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Endangered Language Alliance

‘Welcome to the new website of the Endangered Language Alliance. We are a non-profit organization whose mission is to further the documentation, description, maintenance, and revitalization of threatened and endangered languages, and to educate the public about the causes and consequences of language extinction. You can read more about us here.’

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I’m Not Hanging Noodles on your Ears

Idiom

My friend Julia Suits, New Yorker cartoonist, just sent me a copy of this book by Jag Bhalla, of which she is the illustrator. I don’t know if Julia knows of my fascination with linguistic curiosities but this is right up my browsing alley. It is a delightful book, all about idioms from other cultures. I recall one of my favorite browsing books, Howard Rheingold‘s They Have a Word for It, about untranslatable concepts other cultures embody in native words. Bhalla turned my head when he pointed out in the introduction to the present volume that idioms are essentially expressions that are untranslatable in their own language!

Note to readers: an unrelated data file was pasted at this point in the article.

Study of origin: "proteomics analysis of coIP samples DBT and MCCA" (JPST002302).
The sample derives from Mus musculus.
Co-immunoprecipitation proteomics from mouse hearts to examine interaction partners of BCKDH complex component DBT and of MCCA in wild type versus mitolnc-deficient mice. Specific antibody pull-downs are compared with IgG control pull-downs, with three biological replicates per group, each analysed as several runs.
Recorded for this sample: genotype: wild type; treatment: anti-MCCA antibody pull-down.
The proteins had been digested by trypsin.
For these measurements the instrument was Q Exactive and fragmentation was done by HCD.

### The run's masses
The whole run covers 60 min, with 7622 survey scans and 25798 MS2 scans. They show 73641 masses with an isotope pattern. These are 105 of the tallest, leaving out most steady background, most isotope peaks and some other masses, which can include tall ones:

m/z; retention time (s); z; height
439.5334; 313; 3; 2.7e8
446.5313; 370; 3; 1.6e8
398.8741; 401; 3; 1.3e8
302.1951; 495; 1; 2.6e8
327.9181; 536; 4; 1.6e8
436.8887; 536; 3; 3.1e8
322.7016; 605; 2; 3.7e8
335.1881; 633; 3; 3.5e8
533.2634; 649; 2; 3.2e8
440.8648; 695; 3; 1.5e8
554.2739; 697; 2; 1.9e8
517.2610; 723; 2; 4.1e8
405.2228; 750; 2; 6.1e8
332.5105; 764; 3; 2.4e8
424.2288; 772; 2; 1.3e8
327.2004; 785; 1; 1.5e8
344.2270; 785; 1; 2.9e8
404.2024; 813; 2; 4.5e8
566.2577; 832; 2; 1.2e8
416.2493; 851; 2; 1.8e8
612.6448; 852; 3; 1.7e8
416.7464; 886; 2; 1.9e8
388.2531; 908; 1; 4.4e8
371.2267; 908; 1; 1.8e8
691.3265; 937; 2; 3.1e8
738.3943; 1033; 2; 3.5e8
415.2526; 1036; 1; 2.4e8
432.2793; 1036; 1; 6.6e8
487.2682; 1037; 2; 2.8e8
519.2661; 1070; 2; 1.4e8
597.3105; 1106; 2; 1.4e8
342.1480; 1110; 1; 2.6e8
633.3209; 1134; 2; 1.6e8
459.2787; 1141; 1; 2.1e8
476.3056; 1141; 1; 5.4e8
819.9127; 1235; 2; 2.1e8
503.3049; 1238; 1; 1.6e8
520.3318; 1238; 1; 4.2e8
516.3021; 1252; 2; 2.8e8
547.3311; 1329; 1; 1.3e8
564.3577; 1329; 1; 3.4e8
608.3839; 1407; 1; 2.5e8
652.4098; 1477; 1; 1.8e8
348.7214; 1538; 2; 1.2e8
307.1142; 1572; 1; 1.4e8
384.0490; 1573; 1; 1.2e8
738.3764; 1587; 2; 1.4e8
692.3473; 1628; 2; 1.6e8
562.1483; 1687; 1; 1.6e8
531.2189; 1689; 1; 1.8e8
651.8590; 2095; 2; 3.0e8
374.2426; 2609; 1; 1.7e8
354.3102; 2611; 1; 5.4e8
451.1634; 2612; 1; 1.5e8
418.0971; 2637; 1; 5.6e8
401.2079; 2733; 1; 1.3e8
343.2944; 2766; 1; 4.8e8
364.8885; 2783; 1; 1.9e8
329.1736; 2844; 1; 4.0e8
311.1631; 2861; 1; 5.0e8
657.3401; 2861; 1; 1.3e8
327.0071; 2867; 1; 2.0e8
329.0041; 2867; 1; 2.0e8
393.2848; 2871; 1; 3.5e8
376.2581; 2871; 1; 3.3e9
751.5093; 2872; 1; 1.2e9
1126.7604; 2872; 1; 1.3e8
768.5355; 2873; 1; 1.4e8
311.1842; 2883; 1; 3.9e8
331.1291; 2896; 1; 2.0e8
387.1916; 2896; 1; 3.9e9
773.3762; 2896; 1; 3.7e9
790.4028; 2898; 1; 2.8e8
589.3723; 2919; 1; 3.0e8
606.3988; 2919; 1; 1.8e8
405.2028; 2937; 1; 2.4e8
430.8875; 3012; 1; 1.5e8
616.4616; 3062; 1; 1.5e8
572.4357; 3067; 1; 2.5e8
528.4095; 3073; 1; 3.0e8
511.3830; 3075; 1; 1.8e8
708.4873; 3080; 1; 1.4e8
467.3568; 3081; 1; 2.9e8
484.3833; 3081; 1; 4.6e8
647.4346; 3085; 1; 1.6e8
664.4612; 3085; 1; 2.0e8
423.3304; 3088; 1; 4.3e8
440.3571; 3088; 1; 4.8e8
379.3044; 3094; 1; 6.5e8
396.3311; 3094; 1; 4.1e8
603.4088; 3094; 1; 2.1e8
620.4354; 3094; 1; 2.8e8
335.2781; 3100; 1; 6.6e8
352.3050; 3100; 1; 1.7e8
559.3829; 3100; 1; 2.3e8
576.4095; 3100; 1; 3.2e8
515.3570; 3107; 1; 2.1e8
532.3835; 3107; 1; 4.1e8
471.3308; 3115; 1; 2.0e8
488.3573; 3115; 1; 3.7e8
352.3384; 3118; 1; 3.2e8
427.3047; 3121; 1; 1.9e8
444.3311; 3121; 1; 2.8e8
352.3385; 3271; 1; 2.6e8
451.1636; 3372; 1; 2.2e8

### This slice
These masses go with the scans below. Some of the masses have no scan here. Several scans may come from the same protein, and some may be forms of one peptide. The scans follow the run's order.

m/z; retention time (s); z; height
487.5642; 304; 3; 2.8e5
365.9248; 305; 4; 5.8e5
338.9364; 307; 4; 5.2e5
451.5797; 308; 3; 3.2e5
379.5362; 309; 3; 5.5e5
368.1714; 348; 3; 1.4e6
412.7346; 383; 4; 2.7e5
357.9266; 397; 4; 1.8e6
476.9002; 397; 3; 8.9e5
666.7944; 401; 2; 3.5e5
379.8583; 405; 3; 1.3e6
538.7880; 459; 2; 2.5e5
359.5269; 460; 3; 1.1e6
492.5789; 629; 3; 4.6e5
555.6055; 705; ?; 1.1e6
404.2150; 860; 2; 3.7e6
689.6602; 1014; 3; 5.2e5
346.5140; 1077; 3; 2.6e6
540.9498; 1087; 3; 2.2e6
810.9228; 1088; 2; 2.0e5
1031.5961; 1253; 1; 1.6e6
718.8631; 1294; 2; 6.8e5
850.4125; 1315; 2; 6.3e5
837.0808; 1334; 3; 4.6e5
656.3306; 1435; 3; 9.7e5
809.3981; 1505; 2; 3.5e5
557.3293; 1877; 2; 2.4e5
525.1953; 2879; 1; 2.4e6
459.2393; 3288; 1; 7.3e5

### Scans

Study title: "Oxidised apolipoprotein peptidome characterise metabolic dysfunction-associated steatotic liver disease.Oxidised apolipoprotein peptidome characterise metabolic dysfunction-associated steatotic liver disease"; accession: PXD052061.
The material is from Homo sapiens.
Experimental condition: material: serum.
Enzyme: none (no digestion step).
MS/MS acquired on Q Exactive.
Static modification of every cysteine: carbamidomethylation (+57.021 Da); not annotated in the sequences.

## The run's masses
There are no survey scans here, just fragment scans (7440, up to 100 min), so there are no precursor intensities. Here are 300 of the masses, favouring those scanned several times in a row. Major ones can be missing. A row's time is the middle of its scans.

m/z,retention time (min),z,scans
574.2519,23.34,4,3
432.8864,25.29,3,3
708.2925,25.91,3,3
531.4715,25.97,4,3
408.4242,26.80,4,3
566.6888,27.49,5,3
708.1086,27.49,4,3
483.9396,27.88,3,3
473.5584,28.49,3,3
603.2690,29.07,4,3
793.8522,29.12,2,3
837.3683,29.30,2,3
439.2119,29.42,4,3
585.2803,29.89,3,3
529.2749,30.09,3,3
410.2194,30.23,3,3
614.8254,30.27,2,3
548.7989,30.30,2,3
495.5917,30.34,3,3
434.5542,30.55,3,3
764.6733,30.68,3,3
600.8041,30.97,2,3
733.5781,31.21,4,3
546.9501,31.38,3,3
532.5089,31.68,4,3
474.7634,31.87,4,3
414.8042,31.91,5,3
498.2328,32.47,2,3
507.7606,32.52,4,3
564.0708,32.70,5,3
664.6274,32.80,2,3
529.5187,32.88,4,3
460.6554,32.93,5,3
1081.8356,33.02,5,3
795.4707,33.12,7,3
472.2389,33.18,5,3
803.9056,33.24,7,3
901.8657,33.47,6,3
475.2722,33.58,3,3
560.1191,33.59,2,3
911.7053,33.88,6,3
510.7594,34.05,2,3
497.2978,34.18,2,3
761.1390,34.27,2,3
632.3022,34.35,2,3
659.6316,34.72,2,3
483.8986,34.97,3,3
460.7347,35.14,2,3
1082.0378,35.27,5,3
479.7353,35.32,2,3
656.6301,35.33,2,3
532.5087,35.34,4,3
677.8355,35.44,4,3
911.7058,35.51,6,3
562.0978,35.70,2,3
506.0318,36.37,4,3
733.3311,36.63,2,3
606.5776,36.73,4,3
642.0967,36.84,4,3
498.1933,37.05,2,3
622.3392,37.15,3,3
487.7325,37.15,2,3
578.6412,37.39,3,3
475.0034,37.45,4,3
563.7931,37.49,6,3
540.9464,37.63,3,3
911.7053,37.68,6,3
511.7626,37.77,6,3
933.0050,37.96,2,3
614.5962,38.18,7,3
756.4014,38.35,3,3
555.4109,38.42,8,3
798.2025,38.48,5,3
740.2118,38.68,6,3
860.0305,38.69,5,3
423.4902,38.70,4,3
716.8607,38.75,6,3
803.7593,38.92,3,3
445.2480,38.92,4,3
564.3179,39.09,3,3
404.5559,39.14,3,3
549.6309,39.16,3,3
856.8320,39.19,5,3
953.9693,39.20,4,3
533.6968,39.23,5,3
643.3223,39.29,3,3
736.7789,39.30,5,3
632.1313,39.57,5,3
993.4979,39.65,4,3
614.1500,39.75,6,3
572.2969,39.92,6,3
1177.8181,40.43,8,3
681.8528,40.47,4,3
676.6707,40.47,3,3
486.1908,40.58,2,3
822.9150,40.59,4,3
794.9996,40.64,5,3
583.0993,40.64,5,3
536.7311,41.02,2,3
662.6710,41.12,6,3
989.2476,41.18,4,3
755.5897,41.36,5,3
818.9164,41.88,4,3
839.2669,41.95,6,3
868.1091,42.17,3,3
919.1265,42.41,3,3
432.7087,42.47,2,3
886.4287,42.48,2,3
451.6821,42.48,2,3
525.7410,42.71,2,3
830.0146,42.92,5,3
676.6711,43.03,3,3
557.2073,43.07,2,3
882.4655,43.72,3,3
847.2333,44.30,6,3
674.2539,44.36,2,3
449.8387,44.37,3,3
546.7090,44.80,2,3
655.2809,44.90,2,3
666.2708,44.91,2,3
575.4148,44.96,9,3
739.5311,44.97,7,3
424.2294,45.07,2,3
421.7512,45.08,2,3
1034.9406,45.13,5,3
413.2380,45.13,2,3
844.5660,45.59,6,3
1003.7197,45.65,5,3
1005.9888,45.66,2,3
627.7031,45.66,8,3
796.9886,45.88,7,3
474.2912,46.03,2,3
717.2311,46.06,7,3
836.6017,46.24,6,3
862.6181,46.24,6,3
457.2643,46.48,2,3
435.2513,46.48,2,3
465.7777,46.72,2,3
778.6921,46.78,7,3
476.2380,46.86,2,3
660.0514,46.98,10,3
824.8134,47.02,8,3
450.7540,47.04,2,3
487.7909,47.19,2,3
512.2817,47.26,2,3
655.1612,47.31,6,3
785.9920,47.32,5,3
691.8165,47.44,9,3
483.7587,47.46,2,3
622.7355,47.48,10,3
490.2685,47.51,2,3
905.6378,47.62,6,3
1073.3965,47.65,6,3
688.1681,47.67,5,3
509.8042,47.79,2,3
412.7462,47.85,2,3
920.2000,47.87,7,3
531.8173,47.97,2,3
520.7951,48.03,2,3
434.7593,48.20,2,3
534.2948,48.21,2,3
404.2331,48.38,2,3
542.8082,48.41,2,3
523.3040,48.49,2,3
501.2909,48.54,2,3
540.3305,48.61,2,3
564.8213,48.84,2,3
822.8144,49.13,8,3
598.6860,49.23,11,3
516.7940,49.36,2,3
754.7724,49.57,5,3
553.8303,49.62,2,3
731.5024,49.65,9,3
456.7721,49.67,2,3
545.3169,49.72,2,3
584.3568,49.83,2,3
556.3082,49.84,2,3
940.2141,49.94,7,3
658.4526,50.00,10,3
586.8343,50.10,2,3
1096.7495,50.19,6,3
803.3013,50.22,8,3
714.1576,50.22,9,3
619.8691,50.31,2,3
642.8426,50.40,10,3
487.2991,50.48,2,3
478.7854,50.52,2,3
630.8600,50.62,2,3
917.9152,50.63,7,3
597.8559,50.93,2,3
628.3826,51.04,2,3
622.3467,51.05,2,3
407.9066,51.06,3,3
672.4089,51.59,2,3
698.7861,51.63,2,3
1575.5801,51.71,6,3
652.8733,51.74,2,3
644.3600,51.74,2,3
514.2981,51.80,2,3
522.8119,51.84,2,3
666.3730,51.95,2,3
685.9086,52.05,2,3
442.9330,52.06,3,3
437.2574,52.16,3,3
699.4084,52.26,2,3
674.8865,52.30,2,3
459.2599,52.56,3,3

And Suits’ wonderful illustrations, with their absurd and at times surreal literality, are perfect amplifications of the incongruity Bhalla sets out to depict.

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Thinking literally

Amelia Bedelia

The surprising ways that metaphors shape your world: “Drawing on philosophy and linguistics, cognitive scientists have begun to see the basic metaphors that we use all the time not just as turns of phrase, but as keys to the structure of thought. By taking these everyday metaphors as literally as possible, psychologists are upending traditional ideas of how we learn, reason, and make sense of the world around us. The result has been a torrent of research testing the links between metaphors and their physical roots, with many of the papers reading as if they were commissioned by Amelia Bedelia, the implacably literal-minded children’s book hero. Researchers have sought to determine whether the temperature of an object in someone’s hands determines how “warm” or “cold” he considers a person he meets, whether the heft of a held object affects how “weighty” people consider topics they are presented with, or whether people think of the powerful as physically more elevated than the less powerful.” (Boston Globe)